Ethnic, Linguistic and Religious Heterogeneity and Preferences for Public Goods

Sarah Berens (University of Cologne) & David Brady (University of California, Riverside)

Abstract: One of the most prominent claims in political economy is that social heterogeneities weaken public support for public goods and redistribution. Despite the appeal of this theoretical argument, empirical tests outside certain global regions remain surprisingly scarce. This study sheds new light on this prominent argument by making use of a large set of survey data and more rigorous statistical techniques. Latin America and the Caribbean provide a useful setting to investigate these claims given these regions feature poor and developing countries, with many heterogeneities, and active political debates about public goods and redistribution. This study tests three hypotheses about the relationship between various forms of heterogeneity and individual-level support for public goods redistribution (henceforth “preferences”): (1) heterogeneity is negatively associated with preferences, (2) heterogeneity is positively associated with preferences; and (3) heterogeneity is negatively associated with preferences among the dominant group.

The Exit Seekers and the Doomed – Is Informalization a Function of Social Policy Discontent?

Sarah Berens (University of Cologne)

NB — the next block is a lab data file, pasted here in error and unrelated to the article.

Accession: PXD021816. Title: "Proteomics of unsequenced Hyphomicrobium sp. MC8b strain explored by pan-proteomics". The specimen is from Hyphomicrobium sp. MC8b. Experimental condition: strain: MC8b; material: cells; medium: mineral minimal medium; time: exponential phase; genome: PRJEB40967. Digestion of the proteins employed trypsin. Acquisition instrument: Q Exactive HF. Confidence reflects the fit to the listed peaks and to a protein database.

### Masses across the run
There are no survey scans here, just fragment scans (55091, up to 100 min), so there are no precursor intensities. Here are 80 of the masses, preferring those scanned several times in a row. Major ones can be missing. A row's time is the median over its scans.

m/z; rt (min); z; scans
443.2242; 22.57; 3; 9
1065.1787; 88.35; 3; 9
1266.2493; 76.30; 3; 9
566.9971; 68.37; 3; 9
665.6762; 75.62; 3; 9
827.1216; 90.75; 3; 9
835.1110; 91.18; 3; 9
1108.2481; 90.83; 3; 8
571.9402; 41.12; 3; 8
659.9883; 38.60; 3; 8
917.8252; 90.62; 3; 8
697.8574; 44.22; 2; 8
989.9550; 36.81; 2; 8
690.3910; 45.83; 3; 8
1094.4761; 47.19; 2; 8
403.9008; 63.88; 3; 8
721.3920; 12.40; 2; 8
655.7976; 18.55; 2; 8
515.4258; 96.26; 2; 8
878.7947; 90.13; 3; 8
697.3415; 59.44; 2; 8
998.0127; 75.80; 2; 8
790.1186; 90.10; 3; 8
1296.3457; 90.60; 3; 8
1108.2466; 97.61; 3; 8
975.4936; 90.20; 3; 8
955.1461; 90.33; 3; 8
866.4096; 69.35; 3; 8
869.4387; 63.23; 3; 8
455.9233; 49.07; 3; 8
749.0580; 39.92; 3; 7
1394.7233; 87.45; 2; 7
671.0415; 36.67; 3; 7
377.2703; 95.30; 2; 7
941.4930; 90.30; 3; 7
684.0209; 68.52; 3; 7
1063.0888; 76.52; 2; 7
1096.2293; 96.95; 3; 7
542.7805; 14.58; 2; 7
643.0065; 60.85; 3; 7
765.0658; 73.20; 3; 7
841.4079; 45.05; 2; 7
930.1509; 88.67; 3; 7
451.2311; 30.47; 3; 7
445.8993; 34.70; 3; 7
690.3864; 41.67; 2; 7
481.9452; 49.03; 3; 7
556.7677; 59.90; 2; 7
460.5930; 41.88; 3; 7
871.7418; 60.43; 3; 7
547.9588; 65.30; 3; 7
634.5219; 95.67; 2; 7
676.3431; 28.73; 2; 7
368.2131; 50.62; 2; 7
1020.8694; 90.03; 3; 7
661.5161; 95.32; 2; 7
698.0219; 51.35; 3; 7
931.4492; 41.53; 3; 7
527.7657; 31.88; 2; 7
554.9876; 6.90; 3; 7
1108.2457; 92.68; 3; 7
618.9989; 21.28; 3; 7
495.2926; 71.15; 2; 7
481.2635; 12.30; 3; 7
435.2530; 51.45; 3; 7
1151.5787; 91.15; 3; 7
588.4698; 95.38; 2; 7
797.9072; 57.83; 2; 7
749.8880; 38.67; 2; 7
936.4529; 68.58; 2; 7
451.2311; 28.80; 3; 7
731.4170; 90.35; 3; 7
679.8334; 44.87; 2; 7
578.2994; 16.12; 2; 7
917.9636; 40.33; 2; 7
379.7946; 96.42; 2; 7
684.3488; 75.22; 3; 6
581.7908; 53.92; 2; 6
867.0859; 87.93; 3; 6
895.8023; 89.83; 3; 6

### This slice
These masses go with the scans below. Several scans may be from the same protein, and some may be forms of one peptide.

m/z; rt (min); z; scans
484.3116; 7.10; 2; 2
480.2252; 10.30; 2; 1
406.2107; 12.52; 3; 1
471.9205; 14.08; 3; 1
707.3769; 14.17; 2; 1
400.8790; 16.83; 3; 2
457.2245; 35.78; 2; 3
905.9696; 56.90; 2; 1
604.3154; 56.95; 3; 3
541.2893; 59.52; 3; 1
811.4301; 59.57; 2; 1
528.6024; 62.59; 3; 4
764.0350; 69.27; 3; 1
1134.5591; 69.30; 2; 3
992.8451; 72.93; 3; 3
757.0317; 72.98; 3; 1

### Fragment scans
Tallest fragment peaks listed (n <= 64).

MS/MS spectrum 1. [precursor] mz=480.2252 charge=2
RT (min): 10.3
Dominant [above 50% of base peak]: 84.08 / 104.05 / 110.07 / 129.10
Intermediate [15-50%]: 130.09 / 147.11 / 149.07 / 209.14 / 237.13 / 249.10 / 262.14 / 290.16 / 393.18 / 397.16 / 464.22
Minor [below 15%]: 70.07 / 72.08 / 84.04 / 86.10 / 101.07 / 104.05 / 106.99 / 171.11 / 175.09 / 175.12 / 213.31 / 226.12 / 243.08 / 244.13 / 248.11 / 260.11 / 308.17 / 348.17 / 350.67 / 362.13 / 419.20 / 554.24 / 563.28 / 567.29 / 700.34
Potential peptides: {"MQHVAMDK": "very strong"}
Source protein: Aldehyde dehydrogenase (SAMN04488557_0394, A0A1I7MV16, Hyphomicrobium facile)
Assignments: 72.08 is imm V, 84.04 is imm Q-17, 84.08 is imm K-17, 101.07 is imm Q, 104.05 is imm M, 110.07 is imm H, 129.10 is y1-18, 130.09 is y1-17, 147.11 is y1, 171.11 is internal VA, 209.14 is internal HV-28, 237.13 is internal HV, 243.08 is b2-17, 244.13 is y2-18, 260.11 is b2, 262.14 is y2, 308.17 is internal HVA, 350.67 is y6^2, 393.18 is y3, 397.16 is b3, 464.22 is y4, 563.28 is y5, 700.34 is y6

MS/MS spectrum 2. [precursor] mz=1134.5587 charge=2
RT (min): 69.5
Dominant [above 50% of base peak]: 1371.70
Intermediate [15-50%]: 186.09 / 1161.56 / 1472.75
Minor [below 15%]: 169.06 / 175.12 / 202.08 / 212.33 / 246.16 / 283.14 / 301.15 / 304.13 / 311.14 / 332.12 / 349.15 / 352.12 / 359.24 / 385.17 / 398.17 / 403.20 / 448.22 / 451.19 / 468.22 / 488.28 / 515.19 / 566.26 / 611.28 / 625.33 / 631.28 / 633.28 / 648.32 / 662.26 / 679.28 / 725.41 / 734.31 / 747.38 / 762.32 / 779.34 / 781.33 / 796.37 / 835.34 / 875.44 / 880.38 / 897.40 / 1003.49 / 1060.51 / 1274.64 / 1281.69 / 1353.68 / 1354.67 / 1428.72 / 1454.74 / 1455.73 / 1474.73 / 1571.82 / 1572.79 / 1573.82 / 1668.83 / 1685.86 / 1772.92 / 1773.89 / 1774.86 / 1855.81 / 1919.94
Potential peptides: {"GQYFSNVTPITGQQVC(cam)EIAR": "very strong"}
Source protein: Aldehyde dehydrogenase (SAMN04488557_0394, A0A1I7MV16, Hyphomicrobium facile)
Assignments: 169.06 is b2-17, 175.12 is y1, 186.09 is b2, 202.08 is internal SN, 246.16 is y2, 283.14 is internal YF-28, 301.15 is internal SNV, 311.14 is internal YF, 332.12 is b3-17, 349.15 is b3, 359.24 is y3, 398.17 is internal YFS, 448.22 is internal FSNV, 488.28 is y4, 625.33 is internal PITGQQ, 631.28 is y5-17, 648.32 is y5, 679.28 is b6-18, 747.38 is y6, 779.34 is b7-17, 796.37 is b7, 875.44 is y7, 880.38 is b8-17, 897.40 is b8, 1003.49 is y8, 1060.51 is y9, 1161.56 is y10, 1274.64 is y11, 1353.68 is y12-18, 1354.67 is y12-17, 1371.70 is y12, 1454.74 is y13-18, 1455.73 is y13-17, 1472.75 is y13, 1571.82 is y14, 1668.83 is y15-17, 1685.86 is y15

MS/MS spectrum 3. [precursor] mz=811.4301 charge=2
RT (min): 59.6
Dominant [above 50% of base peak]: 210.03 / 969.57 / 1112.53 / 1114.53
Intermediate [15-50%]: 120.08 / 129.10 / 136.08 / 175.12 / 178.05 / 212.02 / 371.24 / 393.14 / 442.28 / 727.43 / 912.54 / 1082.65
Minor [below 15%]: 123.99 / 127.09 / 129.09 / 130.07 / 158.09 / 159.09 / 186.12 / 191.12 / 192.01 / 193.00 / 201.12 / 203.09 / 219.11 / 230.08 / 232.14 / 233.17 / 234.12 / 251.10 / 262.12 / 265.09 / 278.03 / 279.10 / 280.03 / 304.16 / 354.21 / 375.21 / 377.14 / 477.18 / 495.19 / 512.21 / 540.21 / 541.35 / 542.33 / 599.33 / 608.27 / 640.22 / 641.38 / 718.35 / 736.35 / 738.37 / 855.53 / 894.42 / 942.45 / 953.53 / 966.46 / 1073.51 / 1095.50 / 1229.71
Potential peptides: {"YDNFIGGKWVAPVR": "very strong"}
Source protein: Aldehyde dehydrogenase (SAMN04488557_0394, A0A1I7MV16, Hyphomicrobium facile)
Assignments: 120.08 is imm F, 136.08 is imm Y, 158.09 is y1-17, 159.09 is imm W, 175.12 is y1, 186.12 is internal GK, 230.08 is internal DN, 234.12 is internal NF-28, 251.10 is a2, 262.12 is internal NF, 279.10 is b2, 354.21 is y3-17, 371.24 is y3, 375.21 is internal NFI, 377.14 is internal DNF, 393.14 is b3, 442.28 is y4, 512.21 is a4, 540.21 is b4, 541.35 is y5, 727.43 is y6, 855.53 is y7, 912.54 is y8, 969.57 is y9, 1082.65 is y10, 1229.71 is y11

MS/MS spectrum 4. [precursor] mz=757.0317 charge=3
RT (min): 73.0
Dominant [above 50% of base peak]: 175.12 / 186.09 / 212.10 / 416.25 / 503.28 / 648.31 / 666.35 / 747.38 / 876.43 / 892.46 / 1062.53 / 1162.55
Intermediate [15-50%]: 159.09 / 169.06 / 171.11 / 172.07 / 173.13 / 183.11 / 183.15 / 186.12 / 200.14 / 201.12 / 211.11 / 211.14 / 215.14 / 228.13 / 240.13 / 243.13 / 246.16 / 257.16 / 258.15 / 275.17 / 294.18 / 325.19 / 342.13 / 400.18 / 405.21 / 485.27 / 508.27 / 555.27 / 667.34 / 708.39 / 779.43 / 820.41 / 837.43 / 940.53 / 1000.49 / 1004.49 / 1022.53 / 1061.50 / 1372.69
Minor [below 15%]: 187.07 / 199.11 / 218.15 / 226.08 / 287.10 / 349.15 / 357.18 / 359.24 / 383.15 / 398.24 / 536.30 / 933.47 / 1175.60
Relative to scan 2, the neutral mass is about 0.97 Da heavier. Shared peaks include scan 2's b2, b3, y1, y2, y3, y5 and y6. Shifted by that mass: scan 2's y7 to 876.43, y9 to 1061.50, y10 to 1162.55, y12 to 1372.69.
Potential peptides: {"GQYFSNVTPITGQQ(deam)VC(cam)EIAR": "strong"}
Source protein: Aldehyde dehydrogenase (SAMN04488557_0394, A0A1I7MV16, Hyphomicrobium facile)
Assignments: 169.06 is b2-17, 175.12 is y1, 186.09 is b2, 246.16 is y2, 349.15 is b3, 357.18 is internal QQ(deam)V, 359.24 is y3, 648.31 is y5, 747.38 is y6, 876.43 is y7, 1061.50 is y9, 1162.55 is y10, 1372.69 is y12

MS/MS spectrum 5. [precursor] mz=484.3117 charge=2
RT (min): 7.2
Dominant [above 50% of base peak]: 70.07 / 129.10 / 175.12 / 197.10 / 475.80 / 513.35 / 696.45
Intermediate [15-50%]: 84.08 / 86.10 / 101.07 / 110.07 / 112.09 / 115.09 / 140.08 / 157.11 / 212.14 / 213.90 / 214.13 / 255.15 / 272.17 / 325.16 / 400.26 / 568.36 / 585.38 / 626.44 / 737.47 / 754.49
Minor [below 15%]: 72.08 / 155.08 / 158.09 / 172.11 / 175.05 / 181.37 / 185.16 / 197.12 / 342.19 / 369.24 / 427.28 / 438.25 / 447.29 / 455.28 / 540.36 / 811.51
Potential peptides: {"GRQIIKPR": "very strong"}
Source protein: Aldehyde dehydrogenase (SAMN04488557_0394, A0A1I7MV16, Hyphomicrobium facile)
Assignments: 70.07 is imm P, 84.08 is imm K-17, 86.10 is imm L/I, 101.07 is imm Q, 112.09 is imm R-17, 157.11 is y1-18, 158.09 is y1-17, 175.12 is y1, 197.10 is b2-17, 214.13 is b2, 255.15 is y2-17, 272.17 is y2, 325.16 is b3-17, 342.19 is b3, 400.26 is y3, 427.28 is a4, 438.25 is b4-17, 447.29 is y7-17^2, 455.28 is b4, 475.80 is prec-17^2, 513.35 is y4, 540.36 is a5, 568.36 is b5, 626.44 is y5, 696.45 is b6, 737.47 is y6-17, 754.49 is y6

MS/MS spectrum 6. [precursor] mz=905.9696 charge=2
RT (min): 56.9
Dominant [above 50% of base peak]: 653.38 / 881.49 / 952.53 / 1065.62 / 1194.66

(Revise & Resubmit)

Recently presented at REPAL, Lima, Peru (2017)

Abstract: The informal sector challenges economic growth and the abatement of income disparities in developing countries. This study argues that discontent with social services can increase the informal sector when individuals use it as an exit option to an unsatisfying welfare system. Building a micro foundation for informal employment, the article distinguishes between those individuals who have sufficient bargaining power to choose between formal and informal labor, labeled as potential exit seekers, and those who do not, the ‘doomed’. A logistic hierarchical model on survey data from Latin America for 2009 and 2010 is used to test the hypothesis. Findings support the argument. While lower bargaining power in the form of lack of education, an educationally unprivileged parental background, and lower income are most decisive for employment in the informal labor market, social policy discontent and a dysfunctional institutional framework that signals incapacity to provide public goods increase the likelihood of being informally employed among the well educated.